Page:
The PUB-SUB Hacks: Census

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pieterhpieterh wrote on 26 Mar 2013 19:28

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In the first article on PUB-SUB hacks, we looked at the Meerkat pattern. In this second article I'll walk through a pattern—Census—that's loosely inspired by the "Surveyor" socket type from the defunct Crossroads fork of ZeroMQ. It's a fairly simple pattern. The code for this article is in a GitHub gist.

The Census Pattern

The Census Pattern is an evolution of Meerkat that solves the problem of monitoring or querying a set of nodes. The question part looks like a PUB-SUB broadcast and the answer part is similar to a PUSH-PULL sink in that it's a many-to-one flow. You can often simply hard-code the question so it's implied. For instance instead of asking a set of nodes, "who is doing the least work right now?" (to know who to send new work to), nodes could broadcast their availability without being asked.

The advantage of explicitly asking the question is, of course, that you can do more sophisticated group queries. For instance, you could send a search pattern to a set of engines, and get back the first reply or all replies. So Census is like group request-reply, where the replies can be processed according to the use-case.

Traditionally, we'd design Census using a PUB-SUB pattern for the question, and a PUSH-PULL pattern for the replies. In the old days this the advice we gave ØMQ developers: break a complex pattern into separate flows, use a specific socket type for each one.

However it turns out that multiple sets of sockets gets complex and confusing. It's hard to synchronize things when you have multiple independent paths. It's hard to imagine a security model working over mixed socket flows. Using a single socket pair is, it turns out, simpler. And simpler is always better. So that's what we'll aim for: a single socket flow for group request-reply.

Don't confuse "censuses" (if that is a proper word) with "surveys". A census is what you do when you ask your kids, "who wants burgers?" A survey is what you do when you stop random people at the 11th Annual Vegan Life Festival and ask innocently, "who wants burgers?" (The answer might astonish you. Or not. I've never tried, but YouTubing ridiculous surveys conducted on self-selected samples suddenly seems quite fun. Next up, we survey the Papal convention for their opinions on whether burger makes a valid pizza topping, and then we extrapolate their answers to the whole world population.)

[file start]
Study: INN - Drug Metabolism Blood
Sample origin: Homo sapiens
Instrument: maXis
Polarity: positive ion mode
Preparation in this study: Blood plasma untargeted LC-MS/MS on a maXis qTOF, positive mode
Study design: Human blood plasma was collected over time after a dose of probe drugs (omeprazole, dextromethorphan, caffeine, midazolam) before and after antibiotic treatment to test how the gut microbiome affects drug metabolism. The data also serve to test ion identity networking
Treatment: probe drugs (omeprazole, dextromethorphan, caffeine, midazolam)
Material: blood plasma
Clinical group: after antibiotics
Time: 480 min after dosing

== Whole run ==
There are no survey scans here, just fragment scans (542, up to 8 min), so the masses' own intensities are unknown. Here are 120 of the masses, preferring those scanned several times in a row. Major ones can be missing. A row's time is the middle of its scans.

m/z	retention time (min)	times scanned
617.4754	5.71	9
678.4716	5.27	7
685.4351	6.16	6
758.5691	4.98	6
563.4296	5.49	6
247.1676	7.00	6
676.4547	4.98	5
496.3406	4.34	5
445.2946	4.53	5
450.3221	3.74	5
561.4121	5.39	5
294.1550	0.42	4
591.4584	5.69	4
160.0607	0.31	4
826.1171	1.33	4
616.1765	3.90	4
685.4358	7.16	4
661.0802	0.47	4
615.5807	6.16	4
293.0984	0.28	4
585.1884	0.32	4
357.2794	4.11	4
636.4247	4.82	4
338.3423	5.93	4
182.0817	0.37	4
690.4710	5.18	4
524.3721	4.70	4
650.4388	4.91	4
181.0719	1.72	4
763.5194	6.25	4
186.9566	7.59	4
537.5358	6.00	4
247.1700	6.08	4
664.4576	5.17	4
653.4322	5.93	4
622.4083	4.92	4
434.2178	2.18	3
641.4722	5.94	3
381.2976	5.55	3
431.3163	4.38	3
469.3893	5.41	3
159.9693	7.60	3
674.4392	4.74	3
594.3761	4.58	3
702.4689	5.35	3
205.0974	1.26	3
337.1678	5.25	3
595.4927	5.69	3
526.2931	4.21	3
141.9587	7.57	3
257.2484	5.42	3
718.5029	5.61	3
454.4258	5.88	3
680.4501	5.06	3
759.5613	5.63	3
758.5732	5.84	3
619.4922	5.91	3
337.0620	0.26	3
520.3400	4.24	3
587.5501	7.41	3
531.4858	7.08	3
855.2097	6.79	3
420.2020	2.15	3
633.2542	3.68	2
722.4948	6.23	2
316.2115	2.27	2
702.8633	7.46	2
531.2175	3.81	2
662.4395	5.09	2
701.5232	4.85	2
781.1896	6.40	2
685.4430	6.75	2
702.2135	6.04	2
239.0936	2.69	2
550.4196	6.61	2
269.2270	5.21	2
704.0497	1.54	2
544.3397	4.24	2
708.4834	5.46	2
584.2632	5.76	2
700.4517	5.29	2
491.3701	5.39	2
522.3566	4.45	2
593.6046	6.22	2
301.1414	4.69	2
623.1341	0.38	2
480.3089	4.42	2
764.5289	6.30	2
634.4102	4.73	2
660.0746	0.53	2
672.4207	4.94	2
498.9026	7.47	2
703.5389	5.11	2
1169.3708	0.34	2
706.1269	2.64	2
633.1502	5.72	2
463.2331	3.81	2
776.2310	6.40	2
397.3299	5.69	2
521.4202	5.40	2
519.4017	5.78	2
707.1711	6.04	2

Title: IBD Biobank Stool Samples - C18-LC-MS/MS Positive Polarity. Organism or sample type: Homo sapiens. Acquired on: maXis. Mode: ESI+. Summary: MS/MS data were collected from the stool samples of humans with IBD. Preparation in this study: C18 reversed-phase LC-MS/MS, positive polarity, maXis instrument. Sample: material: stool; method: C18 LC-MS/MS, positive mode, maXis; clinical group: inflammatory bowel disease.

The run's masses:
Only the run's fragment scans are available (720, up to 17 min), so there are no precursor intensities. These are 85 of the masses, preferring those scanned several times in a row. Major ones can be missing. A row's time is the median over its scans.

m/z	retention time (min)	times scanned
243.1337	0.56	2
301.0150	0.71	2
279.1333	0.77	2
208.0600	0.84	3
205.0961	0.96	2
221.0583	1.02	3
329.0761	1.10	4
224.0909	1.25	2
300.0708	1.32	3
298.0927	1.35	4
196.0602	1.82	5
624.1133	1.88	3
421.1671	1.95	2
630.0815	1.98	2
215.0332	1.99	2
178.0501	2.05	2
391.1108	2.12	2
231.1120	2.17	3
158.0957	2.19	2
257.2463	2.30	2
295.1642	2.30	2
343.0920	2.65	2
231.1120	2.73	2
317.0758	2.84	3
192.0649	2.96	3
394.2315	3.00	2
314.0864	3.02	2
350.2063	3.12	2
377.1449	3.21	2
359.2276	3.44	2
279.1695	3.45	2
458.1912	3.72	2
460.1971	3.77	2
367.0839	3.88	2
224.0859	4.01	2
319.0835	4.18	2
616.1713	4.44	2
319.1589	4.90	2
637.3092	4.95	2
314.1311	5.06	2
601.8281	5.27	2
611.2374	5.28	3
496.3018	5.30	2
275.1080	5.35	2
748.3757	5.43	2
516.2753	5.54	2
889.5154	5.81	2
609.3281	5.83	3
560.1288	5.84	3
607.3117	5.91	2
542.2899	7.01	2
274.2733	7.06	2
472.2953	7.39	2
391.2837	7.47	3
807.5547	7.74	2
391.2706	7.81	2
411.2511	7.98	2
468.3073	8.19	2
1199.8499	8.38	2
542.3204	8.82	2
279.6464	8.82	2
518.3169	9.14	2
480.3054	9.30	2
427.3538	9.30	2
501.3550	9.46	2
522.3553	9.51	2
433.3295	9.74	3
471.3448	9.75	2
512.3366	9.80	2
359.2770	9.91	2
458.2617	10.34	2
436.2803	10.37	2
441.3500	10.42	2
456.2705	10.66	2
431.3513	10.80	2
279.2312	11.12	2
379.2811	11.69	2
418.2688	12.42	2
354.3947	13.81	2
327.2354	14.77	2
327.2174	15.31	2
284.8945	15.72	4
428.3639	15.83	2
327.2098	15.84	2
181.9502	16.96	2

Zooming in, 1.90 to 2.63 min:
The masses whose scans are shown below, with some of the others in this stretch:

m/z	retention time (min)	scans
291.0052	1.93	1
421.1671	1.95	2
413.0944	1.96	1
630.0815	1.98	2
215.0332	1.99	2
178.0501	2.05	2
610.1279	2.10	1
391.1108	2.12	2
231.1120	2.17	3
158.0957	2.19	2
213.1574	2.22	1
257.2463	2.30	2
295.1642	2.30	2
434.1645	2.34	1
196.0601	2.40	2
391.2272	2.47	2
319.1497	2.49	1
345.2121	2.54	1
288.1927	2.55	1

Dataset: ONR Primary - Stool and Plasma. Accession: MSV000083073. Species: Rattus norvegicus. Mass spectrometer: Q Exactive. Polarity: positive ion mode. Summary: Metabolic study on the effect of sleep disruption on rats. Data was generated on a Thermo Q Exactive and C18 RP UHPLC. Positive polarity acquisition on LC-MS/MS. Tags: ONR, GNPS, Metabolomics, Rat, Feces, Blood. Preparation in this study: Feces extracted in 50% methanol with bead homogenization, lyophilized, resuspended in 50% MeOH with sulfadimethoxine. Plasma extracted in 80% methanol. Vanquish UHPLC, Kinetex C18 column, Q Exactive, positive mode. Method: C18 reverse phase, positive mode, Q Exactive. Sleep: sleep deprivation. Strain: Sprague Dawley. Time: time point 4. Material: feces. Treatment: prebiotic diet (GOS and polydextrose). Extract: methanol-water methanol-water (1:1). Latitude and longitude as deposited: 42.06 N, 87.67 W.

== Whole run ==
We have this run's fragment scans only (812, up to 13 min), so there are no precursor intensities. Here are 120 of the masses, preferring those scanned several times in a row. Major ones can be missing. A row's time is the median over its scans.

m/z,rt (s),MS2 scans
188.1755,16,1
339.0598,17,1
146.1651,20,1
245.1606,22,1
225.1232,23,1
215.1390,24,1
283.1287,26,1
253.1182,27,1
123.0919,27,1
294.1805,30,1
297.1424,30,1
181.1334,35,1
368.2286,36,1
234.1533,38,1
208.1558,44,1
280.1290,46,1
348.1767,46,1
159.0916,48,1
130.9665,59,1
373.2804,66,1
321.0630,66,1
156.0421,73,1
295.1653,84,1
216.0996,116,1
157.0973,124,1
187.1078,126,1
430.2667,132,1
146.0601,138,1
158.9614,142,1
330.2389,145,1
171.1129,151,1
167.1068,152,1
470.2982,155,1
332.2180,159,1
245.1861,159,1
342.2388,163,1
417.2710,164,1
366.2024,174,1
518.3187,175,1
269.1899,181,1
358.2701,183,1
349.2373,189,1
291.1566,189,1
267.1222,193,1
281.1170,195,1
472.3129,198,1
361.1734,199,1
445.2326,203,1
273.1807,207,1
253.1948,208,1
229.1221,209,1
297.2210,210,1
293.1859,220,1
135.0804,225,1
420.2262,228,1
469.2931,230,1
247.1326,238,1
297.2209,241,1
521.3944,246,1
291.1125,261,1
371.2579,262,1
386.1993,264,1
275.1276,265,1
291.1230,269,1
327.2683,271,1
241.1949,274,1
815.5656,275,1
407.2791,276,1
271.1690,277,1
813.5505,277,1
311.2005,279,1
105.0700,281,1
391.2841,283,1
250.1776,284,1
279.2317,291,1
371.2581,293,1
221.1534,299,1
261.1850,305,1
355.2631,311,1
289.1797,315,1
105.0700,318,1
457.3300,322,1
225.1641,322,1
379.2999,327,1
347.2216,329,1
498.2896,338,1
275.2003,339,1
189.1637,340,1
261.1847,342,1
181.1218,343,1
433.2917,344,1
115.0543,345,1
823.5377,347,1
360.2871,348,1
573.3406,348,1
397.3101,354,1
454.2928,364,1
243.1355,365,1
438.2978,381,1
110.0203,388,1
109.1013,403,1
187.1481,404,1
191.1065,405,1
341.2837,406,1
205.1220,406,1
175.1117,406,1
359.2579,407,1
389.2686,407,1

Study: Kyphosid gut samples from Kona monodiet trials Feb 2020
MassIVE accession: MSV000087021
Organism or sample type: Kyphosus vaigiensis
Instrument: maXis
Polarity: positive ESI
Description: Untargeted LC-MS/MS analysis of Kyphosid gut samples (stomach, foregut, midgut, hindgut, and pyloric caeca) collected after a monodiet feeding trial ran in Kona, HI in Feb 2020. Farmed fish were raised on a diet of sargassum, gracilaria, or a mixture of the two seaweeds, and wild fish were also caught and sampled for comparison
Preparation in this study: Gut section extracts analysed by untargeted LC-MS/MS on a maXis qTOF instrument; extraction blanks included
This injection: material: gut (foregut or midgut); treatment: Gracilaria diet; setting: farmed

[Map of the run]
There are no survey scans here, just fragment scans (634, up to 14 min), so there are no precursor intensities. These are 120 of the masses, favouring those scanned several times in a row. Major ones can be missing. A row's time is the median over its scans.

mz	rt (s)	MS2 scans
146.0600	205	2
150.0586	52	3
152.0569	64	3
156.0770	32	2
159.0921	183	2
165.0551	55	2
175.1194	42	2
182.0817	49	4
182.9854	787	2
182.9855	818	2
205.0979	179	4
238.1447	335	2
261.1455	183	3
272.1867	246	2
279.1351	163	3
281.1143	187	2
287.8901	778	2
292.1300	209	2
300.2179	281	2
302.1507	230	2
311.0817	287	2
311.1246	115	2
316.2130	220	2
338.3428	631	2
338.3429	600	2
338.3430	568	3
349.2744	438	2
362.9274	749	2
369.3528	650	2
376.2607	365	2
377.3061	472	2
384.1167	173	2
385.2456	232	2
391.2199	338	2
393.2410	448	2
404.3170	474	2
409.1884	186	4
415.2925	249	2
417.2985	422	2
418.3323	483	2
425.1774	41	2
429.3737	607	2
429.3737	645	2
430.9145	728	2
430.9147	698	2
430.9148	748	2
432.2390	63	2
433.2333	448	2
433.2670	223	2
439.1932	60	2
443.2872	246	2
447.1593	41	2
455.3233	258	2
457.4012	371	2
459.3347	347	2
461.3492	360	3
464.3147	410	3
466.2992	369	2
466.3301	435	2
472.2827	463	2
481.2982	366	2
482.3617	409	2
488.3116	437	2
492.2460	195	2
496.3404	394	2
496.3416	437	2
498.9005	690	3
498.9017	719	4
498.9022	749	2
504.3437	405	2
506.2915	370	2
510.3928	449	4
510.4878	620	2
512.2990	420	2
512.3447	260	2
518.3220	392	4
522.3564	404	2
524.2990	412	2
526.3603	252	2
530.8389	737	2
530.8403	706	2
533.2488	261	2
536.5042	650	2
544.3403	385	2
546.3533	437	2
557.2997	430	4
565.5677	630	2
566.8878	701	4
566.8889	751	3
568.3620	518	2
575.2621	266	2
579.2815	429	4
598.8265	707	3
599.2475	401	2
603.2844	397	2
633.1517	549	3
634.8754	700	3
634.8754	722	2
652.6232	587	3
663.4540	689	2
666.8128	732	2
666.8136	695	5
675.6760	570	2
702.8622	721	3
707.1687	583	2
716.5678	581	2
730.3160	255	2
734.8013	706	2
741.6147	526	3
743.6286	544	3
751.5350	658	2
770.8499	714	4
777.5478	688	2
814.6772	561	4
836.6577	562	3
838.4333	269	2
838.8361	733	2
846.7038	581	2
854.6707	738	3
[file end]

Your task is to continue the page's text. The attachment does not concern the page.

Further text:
Popes aside, here are some ground rules for conducting a census:

  • We generally know in advance how many people we're speaking to. People may come and go randomly but unlike a survey, our goal is to count the heads we can see, not the ones we can't.
  • We expect either an answer, or silence, within a certain time. On a computer network as in the real world, there's no such thing as perfection.
  • Based on the results, we take some decision, which may be to repeat the question, ask a different question, to jump to a bogus forgone conclusion, etc.

So parameters for a census are: the question we ask, the allowed answers, the time we allow for answers, and the total size of our target population. That last piece is, of course, where Meerkat comes in since it lets us conduct a census of a dynamic population that may be leaving and joining the network randomly.

Census Over XPUB-XSUB

Clearly the PUB-SUB pattern is a good place to start with a census since we want to broadcast the question to everyone. We do have to use XPUB and XSUB since they give us extra superpowers we need. Two superpowers, in fact:

  • We can send and receive subscription messages, which lets us do the Meerkat part.
  • XSUB sockets can talk back to XPUB sockets, which lets us do the Census part.

John Muehlhausen's libzmq d32e39 commit from 7 January 2013 is worth studying. If I taught computer science, I'd spend a few hours just boring my poor students with this one. His 14-line patch hacked XPUB and XSUB into becoming a two-way highway for messages. It's so simple and so very beautiful. I like the evolution of PUB and SUB from a one-way purist design (from the original one-way PGM-style financial data distribution) into more tactile and pragmatic two-way sockets.

The patch is a minimal change, evolution in action. A subscription message starts with 0x01. An unsubscription message starts with 0x00. We discard any other message, right? That's how XPUB and XSUB were designed. But hang on, no, hang on… Let's not throw other messages away, let's pass them on up instead. Suddenly the gate opens to subscribers sending stuff back to their publishers.